I love scraps because …. I always have a lot of them! I don’t think many quilters are actually without scraps. When I cut out a project, I usually end up with basket by the side of my cutting table looking like this:
Yeah, this mess … it’s one part wanting to get to sewing my project and 3 parts laziness. I really need to sort out the strips. I usually sort them into containers based on whether they are a color print or a tan print and if they are a full width of fabric (40″) strip or just a piece of a strip. Here’s one of the bags I use to contain my strips:
So what can you do with all these leftover strips? I like to design patterns with log cabin blocks.
And 1 1/2″ and 2 1/2″ strips are great to make a very scrappy log cabin quilt. I used mine to make a Courthouse Steps Log Cabin block (above). Of course you can also use them to make traditional Log Cabin blocks as well.
Another great use for leftover strips are pieced borders. Especially if you finish a project, have lots of fabric left over and you want to make it bigger. This example below is the piano key style strip border created by using 2 1/2″ strips.
Another option is to mix pieces cut from 2 1/2″ and 1 1/2″ strips to make a unique border.
Finally another use for my strips is to make scrappy binding. What a great way to use up the fabric from a project! And you do not have to buy additional fabric for a binding.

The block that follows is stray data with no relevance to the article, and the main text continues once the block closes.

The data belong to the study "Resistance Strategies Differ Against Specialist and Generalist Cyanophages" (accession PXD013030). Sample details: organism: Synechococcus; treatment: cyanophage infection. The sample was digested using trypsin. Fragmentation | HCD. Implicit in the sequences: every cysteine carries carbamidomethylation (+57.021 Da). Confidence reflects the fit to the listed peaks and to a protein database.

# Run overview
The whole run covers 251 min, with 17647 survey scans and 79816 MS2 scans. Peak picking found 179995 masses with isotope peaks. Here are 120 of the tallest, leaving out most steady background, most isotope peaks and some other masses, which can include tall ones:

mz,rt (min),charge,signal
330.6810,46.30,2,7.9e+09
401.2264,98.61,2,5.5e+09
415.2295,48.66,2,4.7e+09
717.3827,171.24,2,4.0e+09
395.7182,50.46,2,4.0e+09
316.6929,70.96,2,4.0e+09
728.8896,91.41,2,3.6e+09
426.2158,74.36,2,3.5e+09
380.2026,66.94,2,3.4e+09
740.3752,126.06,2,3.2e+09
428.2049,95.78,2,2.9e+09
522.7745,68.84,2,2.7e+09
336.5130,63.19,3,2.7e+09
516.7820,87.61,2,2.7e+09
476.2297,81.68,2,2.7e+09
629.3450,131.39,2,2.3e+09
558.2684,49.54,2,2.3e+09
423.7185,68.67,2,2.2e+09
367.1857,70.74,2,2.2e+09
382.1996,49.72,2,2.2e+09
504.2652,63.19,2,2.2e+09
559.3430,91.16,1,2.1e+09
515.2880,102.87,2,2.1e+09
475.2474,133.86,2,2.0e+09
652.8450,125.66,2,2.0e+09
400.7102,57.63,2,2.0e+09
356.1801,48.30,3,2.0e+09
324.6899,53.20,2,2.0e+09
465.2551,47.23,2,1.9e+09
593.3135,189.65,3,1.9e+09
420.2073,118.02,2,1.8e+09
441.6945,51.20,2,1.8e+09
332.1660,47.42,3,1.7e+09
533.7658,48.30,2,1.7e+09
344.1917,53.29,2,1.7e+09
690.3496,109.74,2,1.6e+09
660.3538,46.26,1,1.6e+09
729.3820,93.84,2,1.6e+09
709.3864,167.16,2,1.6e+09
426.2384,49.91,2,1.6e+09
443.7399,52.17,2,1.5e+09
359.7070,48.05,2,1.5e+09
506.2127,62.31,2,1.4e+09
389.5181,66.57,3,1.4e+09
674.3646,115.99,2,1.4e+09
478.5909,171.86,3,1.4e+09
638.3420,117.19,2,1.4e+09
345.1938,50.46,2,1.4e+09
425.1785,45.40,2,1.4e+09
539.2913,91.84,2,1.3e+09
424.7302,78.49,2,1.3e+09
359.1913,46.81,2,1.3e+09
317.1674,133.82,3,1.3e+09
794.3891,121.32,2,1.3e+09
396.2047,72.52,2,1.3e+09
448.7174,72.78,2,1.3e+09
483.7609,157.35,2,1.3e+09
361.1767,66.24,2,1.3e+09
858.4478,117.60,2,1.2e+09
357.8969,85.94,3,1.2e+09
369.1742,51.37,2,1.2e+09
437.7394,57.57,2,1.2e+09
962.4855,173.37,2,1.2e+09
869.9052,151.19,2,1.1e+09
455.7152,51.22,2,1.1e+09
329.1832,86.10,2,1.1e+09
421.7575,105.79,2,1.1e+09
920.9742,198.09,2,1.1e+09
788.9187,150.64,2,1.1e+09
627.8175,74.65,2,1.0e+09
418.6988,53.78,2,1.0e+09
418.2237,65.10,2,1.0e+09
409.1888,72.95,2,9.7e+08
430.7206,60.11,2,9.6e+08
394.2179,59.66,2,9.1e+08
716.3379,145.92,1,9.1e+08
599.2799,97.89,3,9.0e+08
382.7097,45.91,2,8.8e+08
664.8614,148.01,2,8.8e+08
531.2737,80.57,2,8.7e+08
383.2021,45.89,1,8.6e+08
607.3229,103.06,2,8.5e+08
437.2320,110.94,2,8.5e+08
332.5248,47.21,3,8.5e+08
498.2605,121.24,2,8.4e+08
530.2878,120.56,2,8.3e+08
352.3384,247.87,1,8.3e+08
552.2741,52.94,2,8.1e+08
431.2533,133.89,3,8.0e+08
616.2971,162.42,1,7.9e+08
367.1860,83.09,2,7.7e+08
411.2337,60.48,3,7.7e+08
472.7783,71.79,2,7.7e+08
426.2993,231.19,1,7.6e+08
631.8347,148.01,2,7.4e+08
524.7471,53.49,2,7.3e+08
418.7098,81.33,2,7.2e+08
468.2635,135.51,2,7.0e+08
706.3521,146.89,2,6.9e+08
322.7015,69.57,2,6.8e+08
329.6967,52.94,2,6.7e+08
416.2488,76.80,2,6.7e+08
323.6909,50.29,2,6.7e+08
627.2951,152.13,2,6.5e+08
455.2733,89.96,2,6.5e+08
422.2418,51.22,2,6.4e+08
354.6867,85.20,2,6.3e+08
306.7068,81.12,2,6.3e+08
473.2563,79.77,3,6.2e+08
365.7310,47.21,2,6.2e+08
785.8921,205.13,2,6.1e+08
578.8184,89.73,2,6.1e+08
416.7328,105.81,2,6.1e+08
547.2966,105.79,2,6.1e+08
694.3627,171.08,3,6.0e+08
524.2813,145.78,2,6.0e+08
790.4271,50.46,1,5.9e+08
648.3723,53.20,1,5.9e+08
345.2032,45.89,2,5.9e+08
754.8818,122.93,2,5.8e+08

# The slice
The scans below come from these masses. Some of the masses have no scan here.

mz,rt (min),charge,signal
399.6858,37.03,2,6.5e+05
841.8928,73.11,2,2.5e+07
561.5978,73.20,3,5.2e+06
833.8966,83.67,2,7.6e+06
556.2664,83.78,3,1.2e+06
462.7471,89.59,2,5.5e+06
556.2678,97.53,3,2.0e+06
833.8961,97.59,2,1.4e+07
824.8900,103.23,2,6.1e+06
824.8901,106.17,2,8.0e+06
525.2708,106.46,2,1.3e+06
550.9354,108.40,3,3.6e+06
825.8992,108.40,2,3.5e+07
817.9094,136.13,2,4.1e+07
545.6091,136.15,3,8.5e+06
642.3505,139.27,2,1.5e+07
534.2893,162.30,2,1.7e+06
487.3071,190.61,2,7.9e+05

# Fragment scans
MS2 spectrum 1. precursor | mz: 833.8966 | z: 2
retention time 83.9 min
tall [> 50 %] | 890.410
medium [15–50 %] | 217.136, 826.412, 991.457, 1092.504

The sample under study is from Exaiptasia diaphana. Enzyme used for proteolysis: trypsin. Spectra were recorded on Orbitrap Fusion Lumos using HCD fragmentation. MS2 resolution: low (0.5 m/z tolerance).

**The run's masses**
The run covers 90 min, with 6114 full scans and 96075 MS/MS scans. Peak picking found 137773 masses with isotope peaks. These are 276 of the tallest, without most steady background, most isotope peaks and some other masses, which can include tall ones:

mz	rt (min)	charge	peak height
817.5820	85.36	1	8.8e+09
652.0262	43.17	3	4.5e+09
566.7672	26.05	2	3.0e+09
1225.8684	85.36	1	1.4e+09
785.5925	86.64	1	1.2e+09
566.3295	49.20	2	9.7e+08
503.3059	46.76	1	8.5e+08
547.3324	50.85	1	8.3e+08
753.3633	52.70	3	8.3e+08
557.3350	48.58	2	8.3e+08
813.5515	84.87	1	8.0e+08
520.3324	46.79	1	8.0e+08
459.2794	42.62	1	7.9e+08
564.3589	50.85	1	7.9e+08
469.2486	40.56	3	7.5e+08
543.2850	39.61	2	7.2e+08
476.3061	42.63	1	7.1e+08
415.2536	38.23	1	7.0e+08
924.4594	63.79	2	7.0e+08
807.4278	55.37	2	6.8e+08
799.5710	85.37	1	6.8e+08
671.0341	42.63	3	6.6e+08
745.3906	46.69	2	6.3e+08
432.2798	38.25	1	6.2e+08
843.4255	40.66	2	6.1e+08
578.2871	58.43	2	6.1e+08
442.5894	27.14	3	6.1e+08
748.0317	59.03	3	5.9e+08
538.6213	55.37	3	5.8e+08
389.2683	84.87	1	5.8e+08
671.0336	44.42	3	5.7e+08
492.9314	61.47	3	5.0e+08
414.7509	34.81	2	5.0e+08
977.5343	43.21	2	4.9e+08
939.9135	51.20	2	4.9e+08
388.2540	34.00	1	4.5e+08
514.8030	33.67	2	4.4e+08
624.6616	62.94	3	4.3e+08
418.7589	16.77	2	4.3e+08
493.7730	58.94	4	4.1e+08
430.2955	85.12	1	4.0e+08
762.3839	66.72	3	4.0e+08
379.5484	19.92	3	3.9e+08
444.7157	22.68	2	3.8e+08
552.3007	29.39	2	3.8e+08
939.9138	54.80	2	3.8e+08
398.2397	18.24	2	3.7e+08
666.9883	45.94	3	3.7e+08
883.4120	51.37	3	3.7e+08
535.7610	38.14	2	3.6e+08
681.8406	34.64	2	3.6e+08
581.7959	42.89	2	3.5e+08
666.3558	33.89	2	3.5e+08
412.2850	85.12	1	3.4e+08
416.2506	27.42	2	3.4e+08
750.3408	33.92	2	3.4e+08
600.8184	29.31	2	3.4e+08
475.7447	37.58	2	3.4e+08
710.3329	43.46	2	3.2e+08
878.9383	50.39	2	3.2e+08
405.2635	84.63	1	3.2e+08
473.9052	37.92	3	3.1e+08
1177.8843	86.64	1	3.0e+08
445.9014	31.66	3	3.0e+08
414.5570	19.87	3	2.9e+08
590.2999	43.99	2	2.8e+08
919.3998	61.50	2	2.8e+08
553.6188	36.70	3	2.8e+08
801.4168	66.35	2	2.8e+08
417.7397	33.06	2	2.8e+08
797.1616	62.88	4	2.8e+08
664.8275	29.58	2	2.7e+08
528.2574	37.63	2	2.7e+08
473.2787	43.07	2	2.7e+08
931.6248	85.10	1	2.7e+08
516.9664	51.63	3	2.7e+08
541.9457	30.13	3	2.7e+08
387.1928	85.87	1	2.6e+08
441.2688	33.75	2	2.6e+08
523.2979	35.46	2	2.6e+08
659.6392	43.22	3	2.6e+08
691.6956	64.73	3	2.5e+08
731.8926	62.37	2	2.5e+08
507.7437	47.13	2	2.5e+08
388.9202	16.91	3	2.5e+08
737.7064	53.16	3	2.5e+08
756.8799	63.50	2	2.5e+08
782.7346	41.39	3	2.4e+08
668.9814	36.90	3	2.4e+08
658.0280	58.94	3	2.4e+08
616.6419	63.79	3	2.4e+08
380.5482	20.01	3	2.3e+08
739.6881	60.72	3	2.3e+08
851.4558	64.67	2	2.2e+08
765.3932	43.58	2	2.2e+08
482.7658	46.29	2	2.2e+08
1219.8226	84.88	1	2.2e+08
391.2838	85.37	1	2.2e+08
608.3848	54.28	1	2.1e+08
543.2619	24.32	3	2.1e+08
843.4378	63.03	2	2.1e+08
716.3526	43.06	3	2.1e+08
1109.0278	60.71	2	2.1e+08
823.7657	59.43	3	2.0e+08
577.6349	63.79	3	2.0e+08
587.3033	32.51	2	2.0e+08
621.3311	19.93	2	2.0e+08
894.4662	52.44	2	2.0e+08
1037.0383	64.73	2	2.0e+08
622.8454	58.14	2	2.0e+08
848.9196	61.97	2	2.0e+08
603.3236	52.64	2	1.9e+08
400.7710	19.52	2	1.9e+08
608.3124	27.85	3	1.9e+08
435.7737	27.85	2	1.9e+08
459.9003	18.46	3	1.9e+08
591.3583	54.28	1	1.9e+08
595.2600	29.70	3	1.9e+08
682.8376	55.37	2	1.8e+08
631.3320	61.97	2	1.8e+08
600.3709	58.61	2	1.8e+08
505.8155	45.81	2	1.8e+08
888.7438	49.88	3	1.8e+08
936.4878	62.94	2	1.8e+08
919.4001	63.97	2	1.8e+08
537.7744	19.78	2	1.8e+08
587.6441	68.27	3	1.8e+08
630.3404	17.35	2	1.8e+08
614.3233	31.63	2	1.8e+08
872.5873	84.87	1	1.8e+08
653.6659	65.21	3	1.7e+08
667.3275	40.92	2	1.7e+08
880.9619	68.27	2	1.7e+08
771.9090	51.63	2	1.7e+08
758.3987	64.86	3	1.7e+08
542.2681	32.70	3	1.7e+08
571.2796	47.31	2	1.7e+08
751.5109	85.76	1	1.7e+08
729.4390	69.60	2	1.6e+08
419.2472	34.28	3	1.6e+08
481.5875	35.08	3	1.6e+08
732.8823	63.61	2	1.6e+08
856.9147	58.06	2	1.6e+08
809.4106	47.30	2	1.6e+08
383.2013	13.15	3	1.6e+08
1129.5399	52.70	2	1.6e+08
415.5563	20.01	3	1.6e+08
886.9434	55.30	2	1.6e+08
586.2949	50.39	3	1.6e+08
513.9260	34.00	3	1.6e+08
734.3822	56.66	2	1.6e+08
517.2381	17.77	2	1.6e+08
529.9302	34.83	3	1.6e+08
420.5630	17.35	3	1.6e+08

If it does not work to cut a leftover piece of fabric into strips, I separate those pieces by color and put them into bins to use in appliqué projects. Instead of having to cut into a larger piece of fabric for a small flower, I just dig into my appliqué bin of the appropriate color!
Here’s some of those bins:
Another way I put scraps to use is to use them to make test blocks. I make these when I am trying out color ideas for a block. Instead of cutting into “fresh” fabric, I dig through my scraps for colors I want to audition and make the block. I can even make two or three different variations. Once I have chosen the color combo I want, I can purchase the fabric and make the quilt with no worries. This is also a great idea because it familiarizes you with the pattern instructions before you tackle the whole project.
When you are done with the test blocks, you can add a few scrappy borders to it and have an instant mini quilt! They make great gifts! Here’s one I made a few years ago:
So do you want to try a scrap quilt and are not sure how to get started? Try a “planned” scrap quilt. Take a quilt pattern for a quilt made with one block make each block separately using different colors (but still coordinating). Another way to get scrappier is to do it while buying fabric. If a pattern calls for 1 yard of blue, consider buying 4 fat quarters in different blues or other colors in that color family. Do the same for the other colors in the pattern. You’ve instantly made it scrappier!
The key to enjoying scrap quilting is to let go and have fun! Buy smaller cuts of fabric in many colors from your local quilt shop instead of larger cuts of just one color. Once you build up a stash, it’s fun to go “shopping” there and experiment.
***Share with me your ideas on scraps! I’d love to hear from you. I’ll pick a winner from the comments to receive my scrappiest pattern, Scrappy North Stars!*** Winner will be chosen next week. ***We have a winner! Yvette Borden. Congrats!***